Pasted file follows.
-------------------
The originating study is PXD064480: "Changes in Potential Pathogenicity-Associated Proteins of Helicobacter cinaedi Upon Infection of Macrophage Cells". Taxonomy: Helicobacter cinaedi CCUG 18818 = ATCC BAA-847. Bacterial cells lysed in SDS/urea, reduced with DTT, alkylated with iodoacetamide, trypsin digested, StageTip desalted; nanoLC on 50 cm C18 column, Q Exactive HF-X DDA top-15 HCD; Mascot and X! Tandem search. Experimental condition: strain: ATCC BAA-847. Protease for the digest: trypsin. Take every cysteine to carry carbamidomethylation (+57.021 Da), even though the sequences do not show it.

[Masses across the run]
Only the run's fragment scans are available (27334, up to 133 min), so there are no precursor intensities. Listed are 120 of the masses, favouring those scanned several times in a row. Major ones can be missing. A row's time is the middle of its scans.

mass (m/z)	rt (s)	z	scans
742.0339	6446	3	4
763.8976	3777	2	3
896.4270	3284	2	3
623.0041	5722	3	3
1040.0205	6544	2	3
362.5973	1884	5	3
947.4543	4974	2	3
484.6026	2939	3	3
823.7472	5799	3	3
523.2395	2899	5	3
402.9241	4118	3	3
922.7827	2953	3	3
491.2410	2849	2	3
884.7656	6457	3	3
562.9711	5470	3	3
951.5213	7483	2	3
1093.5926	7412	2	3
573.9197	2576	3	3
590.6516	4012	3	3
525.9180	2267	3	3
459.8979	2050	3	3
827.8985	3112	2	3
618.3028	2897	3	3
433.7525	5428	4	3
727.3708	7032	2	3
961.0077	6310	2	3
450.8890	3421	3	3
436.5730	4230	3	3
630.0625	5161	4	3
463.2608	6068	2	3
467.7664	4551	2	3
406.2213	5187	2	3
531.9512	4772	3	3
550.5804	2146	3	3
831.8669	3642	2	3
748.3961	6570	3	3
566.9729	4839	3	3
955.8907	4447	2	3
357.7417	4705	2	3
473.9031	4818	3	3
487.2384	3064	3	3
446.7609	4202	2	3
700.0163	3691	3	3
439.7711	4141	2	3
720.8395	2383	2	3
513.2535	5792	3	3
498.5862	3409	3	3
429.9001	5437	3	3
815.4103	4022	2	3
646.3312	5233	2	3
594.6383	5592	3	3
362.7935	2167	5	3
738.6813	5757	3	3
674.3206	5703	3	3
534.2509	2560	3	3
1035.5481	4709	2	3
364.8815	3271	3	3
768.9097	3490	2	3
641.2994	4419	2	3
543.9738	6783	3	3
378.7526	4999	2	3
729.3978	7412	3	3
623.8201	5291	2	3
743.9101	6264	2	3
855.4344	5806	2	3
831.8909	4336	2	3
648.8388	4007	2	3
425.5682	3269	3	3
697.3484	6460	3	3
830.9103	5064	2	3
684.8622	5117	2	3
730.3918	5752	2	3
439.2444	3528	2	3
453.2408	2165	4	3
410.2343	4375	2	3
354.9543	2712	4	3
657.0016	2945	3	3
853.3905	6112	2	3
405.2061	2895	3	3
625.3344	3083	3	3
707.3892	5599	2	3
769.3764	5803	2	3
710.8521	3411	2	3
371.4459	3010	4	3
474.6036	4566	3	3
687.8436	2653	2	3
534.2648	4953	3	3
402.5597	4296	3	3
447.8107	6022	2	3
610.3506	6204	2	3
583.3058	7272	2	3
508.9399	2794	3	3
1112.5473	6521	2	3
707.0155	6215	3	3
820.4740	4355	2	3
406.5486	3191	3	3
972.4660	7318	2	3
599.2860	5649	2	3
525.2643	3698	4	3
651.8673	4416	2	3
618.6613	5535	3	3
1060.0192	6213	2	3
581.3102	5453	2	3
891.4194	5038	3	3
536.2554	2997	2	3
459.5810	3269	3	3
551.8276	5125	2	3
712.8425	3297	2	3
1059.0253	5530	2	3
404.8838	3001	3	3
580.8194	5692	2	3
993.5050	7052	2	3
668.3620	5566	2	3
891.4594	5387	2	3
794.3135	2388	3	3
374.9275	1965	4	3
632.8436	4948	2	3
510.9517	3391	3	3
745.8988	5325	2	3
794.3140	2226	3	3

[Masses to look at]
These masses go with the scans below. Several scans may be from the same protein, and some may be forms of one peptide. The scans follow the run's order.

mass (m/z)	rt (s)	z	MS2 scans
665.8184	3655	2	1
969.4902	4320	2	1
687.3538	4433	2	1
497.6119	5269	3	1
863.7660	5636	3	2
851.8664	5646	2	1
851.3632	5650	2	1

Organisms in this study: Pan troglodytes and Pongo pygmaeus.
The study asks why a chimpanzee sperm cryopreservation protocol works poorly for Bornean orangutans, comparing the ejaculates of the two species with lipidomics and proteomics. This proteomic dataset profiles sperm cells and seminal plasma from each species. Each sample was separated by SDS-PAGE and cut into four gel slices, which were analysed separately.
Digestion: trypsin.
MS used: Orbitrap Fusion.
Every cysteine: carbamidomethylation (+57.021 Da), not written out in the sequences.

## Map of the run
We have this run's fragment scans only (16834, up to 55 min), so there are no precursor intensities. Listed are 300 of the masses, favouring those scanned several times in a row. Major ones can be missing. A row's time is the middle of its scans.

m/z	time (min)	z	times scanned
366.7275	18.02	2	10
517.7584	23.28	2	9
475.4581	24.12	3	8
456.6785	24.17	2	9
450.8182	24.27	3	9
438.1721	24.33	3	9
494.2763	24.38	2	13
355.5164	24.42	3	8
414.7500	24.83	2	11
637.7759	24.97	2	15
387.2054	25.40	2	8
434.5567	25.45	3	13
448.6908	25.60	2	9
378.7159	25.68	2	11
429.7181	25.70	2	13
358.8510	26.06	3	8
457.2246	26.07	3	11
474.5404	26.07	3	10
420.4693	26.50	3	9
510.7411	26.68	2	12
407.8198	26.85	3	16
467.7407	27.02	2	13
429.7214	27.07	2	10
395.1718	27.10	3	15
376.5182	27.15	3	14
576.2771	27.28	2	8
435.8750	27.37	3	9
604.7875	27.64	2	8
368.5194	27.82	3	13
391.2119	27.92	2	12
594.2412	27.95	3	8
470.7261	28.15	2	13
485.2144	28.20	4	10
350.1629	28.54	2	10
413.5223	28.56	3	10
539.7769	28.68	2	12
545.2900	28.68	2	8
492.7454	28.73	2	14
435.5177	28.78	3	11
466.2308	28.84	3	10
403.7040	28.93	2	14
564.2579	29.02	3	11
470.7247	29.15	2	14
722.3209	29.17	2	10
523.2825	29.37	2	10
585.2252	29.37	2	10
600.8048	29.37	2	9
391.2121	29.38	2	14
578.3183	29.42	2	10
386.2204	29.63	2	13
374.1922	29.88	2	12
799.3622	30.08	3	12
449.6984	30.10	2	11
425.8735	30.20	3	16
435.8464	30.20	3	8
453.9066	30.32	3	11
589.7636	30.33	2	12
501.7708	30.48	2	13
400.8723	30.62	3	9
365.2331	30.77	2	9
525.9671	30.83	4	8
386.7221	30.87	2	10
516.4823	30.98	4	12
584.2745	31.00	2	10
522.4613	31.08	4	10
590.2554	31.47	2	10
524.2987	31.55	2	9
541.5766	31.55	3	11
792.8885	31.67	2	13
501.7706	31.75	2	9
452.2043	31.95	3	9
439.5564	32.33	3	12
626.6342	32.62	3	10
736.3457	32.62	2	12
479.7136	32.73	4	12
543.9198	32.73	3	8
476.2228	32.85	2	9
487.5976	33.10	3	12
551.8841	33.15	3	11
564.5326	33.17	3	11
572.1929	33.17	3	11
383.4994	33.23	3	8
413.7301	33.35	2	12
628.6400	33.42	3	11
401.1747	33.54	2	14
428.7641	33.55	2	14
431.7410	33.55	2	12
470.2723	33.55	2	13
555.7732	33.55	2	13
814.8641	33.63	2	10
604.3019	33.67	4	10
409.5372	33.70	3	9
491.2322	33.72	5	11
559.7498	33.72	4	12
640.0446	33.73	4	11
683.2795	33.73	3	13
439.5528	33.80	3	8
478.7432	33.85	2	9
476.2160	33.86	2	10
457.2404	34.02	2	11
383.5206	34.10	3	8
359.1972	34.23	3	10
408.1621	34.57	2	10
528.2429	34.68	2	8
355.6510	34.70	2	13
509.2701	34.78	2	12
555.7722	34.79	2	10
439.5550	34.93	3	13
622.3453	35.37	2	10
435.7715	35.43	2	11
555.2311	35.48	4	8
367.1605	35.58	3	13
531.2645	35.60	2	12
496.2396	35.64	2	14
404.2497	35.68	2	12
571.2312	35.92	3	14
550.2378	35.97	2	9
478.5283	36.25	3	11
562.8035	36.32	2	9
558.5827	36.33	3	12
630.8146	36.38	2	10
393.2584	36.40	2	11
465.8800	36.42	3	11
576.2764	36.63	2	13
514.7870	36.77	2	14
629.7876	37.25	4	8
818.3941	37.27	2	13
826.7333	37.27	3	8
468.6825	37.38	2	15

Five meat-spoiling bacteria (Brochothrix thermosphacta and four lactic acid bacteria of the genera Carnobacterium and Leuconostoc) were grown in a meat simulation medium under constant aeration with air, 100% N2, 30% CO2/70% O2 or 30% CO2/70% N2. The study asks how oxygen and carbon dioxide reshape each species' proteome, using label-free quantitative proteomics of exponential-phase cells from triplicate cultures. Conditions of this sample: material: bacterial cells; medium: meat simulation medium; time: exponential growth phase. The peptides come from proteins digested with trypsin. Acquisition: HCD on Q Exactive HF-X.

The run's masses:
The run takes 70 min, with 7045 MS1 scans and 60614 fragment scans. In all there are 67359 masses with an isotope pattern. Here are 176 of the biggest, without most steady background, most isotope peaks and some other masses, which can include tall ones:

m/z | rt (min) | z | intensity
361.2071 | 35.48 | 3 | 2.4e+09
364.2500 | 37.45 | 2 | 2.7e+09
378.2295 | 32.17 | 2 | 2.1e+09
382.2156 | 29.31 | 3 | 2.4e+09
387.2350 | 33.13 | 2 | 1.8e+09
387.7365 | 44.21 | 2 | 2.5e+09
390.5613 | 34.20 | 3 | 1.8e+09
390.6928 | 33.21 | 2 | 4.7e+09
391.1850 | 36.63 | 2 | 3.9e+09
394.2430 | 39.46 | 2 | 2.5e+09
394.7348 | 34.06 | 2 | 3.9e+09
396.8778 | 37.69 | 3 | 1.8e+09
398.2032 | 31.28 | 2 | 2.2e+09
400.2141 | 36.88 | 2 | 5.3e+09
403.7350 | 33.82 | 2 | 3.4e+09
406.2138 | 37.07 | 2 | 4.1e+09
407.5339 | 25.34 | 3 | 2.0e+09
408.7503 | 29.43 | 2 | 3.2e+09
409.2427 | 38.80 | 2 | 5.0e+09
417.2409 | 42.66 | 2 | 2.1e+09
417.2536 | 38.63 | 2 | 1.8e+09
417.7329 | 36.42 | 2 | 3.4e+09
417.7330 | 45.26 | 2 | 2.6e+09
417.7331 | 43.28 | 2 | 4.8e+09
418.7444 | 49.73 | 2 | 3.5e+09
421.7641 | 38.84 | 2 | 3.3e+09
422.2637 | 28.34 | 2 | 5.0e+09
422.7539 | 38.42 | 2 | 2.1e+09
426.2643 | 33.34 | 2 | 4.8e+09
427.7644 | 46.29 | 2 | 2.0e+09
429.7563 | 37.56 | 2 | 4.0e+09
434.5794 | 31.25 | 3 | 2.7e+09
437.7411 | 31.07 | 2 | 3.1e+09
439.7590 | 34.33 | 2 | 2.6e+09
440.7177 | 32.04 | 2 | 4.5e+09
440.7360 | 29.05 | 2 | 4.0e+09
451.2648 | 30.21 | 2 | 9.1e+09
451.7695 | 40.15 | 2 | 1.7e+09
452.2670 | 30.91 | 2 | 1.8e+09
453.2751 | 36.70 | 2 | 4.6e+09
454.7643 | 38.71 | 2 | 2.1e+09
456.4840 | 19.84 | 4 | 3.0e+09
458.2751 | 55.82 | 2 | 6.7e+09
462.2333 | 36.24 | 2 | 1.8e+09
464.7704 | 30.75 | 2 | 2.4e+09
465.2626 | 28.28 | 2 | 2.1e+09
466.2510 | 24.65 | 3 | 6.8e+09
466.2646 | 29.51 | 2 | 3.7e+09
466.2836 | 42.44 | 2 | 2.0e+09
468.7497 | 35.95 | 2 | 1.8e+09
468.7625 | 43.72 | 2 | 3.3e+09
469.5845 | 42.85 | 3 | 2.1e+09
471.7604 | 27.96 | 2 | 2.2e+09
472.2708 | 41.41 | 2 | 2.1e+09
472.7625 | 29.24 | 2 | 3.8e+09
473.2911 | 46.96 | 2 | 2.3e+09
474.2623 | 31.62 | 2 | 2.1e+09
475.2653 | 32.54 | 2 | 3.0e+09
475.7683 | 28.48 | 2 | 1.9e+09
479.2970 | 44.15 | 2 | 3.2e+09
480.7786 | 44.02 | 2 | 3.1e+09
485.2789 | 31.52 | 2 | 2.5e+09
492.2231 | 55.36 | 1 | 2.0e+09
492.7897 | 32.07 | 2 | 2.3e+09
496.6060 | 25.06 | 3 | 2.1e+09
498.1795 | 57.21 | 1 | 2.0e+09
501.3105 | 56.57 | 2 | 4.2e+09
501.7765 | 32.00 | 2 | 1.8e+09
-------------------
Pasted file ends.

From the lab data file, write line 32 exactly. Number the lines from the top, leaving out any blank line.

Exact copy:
436.5730	4230	3	3